Can Boomer Anglophiles Keep the Love Going?

Definition: Anglophile—a person who greatly admires or favors England and things English.

Question: Why are so many Americans Anglophiles?

With the wedding tomorrow and the internet, newspapers and magazines full of the William and Kate story, Anglophiles have been coming out of the closet.  People you would never guess: got up early for Diana and Charles’s wedding, baked cakes to honor Queen Elizabeth’s official June birthday, cried during Diana’s funeral—saving  every printed article about her life.  Now many Anglophile Americans, or those who are just curious and like festival, are planning to experience this Royal Wedding in a big way.

In my small Midwest city, British Clubs are gathering, but so are loosely formed groups of women who will be up early wearing feathered hats, drinking tea and eating an English breakfast in their ranch houses and tri-levels.  Larger groups across the country will celebrate with English-themed dances and parties.

Some would say it’s just natural to hold on to good news happening in the world when there is war and division in so many areas of our lives.  But there’s a deeper reason.  We hardly blink if the royal families of the Scandinavian countries or Spain or Greece marry and give birth to their prince and princesses.

The tie that binds us to Great Britain and will forever is our language.   Yes, America is a melting pot of many cultures and backgrounds.  But Americans speak English and this we share with our once mother country.

I experienced this sense of place and belonging when traveling in Europe.  Though it was a decade ago, and every year increasing numbers of people in European countries speak English, I still felt like I was coming home when landing at Dover after a week in France.  There was no doubt that I would be understood.  I knew I could easily discover whatever I needed to know during my travels.  Shared language gives a person comfort and security.   The real or metaphorical Tower of Babel looms in my mind and in many ways I regret it once again.

Americans share a language and a great deal of culture with the British: the Beatles, Pomp and Circumstance (written by a British composer), many aspects of fashion, theatre, film and always literature.

We boomers and our parents read Jane Eyre, Wuthering Heights, Jane Austen’s novels, Wordsworth’s poetry and of course Shakespeare’s plays.  They are part of our youth.  They opened up windows in our world so that English décor and countryside became firm images in our minds.   I don’t think there’s a schooled boomer today who doesn’t know that the English King, Henry VIII, had a lot of wives.  The recent HBO production, The Tudors, aided that.  And what about Masterpiece Theater that for years supplied an American audience with dramatic presentations of novels and plays mostly of British culture: Upstairs Downstairs and The Forsyth Saga being two primary examples.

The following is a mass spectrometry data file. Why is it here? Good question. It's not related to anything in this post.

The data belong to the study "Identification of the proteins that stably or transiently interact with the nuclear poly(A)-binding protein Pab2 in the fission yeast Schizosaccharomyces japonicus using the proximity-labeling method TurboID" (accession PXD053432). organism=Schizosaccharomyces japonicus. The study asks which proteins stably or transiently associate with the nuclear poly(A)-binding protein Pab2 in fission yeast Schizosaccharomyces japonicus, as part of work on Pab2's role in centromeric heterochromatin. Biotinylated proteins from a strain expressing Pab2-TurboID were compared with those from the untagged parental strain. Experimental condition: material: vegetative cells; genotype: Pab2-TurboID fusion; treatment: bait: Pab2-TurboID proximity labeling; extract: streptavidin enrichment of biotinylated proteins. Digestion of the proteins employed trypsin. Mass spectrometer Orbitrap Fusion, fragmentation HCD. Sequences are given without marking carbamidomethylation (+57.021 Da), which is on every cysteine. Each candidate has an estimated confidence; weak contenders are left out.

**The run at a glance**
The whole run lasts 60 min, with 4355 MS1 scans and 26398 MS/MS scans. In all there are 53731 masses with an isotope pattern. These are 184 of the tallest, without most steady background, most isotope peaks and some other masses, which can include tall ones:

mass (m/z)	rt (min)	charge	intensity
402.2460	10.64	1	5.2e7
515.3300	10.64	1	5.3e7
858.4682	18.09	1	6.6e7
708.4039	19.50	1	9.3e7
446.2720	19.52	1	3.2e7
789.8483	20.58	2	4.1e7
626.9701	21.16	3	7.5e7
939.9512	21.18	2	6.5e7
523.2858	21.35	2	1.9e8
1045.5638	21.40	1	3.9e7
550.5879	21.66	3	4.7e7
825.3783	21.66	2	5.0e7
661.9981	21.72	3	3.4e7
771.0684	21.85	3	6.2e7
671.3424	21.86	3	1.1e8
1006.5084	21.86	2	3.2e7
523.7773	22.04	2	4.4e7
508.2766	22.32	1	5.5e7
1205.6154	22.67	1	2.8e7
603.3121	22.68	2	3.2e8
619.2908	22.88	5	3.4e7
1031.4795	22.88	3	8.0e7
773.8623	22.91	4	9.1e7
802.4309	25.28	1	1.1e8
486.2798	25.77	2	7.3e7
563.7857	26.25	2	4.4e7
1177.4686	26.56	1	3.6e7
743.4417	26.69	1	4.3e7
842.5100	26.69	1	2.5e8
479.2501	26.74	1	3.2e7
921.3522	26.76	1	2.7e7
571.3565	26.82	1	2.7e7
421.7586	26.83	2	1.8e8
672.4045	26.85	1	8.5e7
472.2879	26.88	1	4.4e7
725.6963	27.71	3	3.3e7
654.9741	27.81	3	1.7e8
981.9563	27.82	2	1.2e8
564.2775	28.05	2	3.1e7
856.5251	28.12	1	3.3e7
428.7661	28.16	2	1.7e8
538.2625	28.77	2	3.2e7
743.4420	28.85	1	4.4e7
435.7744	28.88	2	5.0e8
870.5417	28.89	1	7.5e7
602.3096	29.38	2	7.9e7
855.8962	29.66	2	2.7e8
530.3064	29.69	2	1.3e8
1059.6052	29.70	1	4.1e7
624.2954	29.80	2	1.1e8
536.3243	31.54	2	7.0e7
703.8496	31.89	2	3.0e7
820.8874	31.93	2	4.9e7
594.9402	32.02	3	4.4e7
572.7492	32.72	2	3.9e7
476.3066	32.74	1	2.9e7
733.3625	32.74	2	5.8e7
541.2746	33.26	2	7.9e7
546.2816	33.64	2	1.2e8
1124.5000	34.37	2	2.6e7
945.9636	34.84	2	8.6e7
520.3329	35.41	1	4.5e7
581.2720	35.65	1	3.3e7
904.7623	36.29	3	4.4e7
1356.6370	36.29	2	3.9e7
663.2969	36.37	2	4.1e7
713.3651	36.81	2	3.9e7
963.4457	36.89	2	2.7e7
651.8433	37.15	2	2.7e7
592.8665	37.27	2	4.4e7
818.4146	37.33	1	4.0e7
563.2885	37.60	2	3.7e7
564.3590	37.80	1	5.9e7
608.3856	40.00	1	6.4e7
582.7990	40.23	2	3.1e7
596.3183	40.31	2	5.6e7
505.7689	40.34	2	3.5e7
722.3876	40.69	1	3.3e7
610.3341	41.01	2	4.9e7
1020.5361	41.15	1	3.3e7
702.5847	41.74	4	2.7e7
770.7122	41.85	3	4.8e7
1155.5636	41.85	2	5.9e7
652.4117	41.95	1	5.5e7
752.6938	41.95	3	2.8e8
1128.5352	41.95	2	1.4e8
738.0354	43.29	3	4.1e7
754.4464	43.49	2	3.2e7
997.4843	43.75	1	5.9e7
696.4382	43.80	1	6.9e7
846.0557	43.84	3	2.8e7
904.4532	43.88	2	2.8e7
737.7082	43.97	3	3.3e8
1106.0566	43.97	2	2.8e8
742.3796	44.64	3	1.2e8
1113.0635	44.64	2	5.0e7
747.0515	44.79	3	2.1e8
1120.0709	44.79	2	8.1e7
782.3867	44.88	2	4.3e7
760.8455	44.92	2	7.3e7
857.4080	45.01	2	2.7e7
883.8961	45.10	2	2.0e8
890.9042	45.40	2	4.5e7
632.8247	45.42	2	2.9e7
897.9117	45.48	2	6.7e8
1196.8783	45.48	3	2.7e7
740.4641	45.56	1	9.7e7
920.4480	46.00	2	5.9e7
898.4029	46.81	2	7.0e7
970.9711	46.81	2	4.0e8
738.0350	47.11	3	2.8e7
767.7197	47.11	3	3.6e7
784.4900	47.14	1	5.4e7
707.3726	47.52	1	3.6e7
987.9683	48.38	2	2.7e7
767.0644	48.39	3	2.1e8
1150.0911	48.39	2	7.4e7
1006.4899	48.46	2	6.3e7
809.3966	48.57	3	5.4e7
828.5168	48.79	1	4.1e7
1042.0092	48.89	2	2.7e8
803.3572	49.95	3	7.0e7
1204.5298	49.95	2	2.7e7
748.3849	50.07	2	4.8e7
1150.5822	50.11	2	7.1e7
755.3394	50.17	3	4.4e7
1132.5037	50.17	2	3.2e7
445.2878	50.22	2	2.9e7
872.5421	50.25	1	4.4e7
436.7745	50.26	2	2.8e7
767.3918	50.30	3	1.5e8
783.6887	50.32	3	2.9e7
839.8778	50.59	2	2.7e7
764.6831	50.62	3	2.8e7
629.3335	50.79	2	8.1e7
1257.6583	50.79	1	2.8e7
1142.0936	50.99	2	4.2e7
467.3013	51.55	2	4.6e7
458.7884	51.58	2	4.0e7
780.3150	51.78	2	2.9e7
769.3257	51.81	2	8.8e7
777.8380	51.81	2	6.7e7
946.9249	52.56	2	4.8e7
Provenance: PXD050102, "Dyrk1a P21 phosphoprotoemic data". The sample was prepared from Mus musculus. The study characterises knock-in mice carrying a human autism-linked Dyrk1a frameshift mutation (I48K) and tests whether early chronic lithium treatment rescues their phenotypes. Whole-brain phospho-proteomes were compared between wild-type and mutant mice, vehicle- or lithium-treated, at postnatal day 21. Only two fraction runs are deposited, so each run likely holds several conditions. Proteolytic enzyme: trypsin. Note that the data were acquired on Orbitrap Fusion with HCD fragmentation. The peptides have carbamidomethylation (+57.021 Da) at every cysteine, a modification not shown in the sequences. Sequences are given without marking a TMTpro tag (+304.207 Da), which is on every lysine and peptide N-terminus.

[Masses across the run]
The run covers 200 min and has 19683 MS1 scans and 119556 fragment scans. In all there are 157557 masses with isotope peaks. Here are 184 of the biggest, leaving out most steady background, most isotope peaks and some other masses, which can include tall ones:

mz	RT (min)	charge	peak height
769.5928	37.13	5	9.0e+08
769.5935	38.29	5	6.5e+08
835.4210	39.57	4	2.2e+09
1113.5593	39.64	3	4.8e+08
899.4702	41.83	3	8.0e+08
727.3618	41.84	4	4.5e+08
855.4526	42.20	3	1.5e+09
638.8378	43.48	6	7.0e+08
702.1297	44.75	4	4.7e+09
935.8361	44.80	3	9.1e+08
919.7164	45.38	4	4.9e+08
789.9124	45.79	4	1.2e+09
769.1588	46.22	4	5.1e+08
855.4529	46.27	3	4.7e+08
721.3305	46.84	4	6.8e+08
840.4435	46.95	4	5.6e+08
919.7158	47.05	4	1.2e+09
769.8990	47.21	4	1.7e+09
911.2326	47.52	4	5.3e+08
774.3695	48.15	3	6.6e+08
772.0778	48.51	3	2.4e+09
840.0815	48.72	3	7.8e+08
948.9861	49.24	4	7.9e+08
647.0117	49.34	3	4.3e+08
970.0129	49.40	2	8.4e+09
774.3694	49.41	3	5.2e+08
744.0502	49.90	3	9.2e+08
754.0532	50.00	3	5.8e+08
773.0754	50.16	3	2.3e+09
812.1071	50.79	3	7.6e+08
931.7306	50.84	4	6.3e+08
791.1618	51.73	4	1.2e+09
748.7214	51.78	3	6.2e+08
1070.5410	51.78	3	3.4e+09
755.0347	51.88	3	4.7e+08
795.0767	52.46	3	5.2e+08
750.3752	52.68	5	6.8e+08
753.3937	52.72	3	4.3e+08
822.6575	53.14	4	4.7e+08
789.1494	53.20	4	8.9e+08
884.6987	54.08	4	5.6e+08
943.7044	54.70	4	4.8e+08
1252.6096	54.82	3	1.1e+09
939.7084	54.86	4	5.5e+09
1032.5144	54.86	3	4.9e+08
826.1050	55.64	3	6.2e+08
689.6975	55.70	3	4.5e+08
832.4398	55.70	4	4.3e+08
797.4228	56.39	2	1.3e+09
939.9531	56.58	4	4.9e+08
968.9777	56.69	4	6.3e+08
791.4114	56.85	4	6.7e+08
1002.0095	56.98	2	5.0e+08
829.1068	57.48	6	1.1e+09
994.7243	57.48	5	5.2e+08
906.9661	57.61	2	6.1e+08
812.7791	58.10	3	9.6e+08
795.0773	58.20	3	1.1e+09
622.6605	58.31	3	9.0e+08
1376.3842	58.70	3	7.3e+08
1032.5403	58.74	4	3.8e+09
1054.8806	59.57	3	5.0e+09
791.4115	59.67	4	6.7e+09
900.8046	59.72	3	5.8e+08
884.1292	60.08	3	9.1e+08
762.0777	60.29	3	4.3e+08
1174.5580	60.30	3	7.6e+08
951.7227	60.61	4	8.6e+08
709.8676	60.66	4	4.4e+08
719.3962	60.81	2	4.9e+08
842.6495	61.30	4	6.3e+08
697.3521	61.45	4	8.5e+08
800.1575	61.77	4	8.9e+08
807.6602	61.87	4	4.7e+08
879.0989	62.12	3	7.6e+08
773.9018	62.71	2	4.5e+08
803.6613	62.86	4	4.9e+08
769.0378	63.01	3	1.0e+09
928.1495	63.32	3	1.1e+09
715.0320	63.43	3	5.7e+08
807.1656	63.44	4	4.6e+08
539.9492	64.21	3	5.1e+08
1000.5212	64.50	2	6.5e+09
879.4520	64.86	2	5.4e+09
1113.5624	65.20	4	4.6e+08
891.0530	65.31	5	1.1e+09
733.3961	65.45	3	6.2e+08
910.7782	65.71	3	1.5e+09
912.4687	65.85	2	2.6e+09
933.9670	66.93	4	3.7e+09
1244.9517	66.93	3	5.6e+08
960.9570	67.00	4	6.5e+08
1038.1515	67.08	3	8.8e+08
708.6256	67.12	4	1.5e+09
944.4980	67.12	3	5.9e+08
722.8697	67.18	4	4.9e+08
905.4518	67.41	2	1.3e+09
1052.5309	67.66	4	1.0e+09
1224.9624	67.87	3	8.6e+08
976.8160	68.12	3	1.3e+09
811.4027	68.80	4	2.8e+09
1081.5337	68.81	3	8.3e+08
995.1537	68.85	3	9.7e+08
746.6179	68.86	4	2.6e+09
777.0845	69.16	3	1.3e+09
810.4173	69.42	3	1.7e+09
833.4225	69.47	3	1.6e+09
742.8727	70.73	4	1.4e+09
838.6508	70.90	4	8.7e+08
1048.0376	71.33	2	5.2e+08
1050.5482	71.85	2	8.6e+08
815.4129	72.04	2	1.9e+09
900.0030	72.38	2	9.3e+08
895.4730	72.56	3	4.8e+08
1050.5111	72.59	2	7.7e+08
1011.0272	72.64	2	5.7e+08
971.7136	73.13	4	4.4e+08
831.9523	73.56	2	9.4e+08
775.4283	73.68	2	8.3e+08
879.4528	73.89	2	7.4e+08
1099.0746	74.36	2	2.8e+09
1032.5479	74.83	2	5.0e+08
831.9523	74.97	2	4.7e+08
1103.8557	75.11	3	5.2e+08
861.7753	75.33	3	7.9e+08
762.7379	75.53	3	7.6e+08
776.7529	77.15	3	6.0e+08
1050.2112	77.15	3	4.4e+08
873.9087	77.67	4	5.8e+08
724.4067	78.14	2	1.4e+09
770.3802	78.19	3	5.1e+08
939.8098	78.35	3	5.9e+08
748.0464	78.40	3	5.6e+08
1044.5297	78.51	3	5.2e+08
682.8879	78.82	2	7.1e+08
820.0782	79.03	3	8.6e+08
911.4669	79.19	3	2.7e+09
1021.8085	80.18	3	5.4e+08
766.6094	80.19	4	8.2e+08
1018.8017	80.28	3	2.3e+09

We might laugh and mock the British accent, the social class distinctions they often adhere to and the proverbial cup of tea—but again we are attracted by the various dialectical differences and enjoy riding in a lift, knowing what a lorry is and adopting British naughty words like bloody and shagging.

The grand buildings of our mother country greatly influenced our American architecture, especially our government buildings, museums and churches.  And who cannot identify the English Tudor homes found in many cities in the United States.

Confession: I became an Anglophile when I discovered in the ‘50s that the Queen of England had my name.  The Brothers Grimm and Disney had already filled my head  with images of princesses and queens and so off to the library I went to read British history.   Then in seventh grade I received a hand written note from Lady Rose Barron, Lady in Waiting to the Queen.  Written on stiff ivory stationery embossed with the Royal Crest, it was a form letter telling me that “no” I could not be Prince Charles’ pen-pal.  Over the years I collected photos, made scrapbooks and sent more letters.  My Anglophile mother who made numerous trips to England and still reads a magazine called REALM always encouraged me.  We are of German descent!

My own daughters do not have that passion.  Today’s youth may continue to admire the English, but certainly how William and Kate’s life together inspires their own countrymen will greatly influence the number of younger American Anglophiles.

Quiz: You Might Be an Anglophile. Check the statements below to see.

____ You enjoy sausage and broiled tomatoes for breakfast;

____ Your idea of an afternoon snack is scones, clotted cream, and a steeped cup of tea;

____ You have owned a red mailbox that reads POST;

____ You drive a Bentley;

____ One of your daughters is named Elizabeth, Anne, Victoria, Jane or Katherine;

____You have floral (mostly roses) wallpaper, sheets, table linens or china in your home;

____You call soccer, football;

____ You’re going to get up early and watch William marry Kate;

____ You get a thrill when you hear the music on this youtube link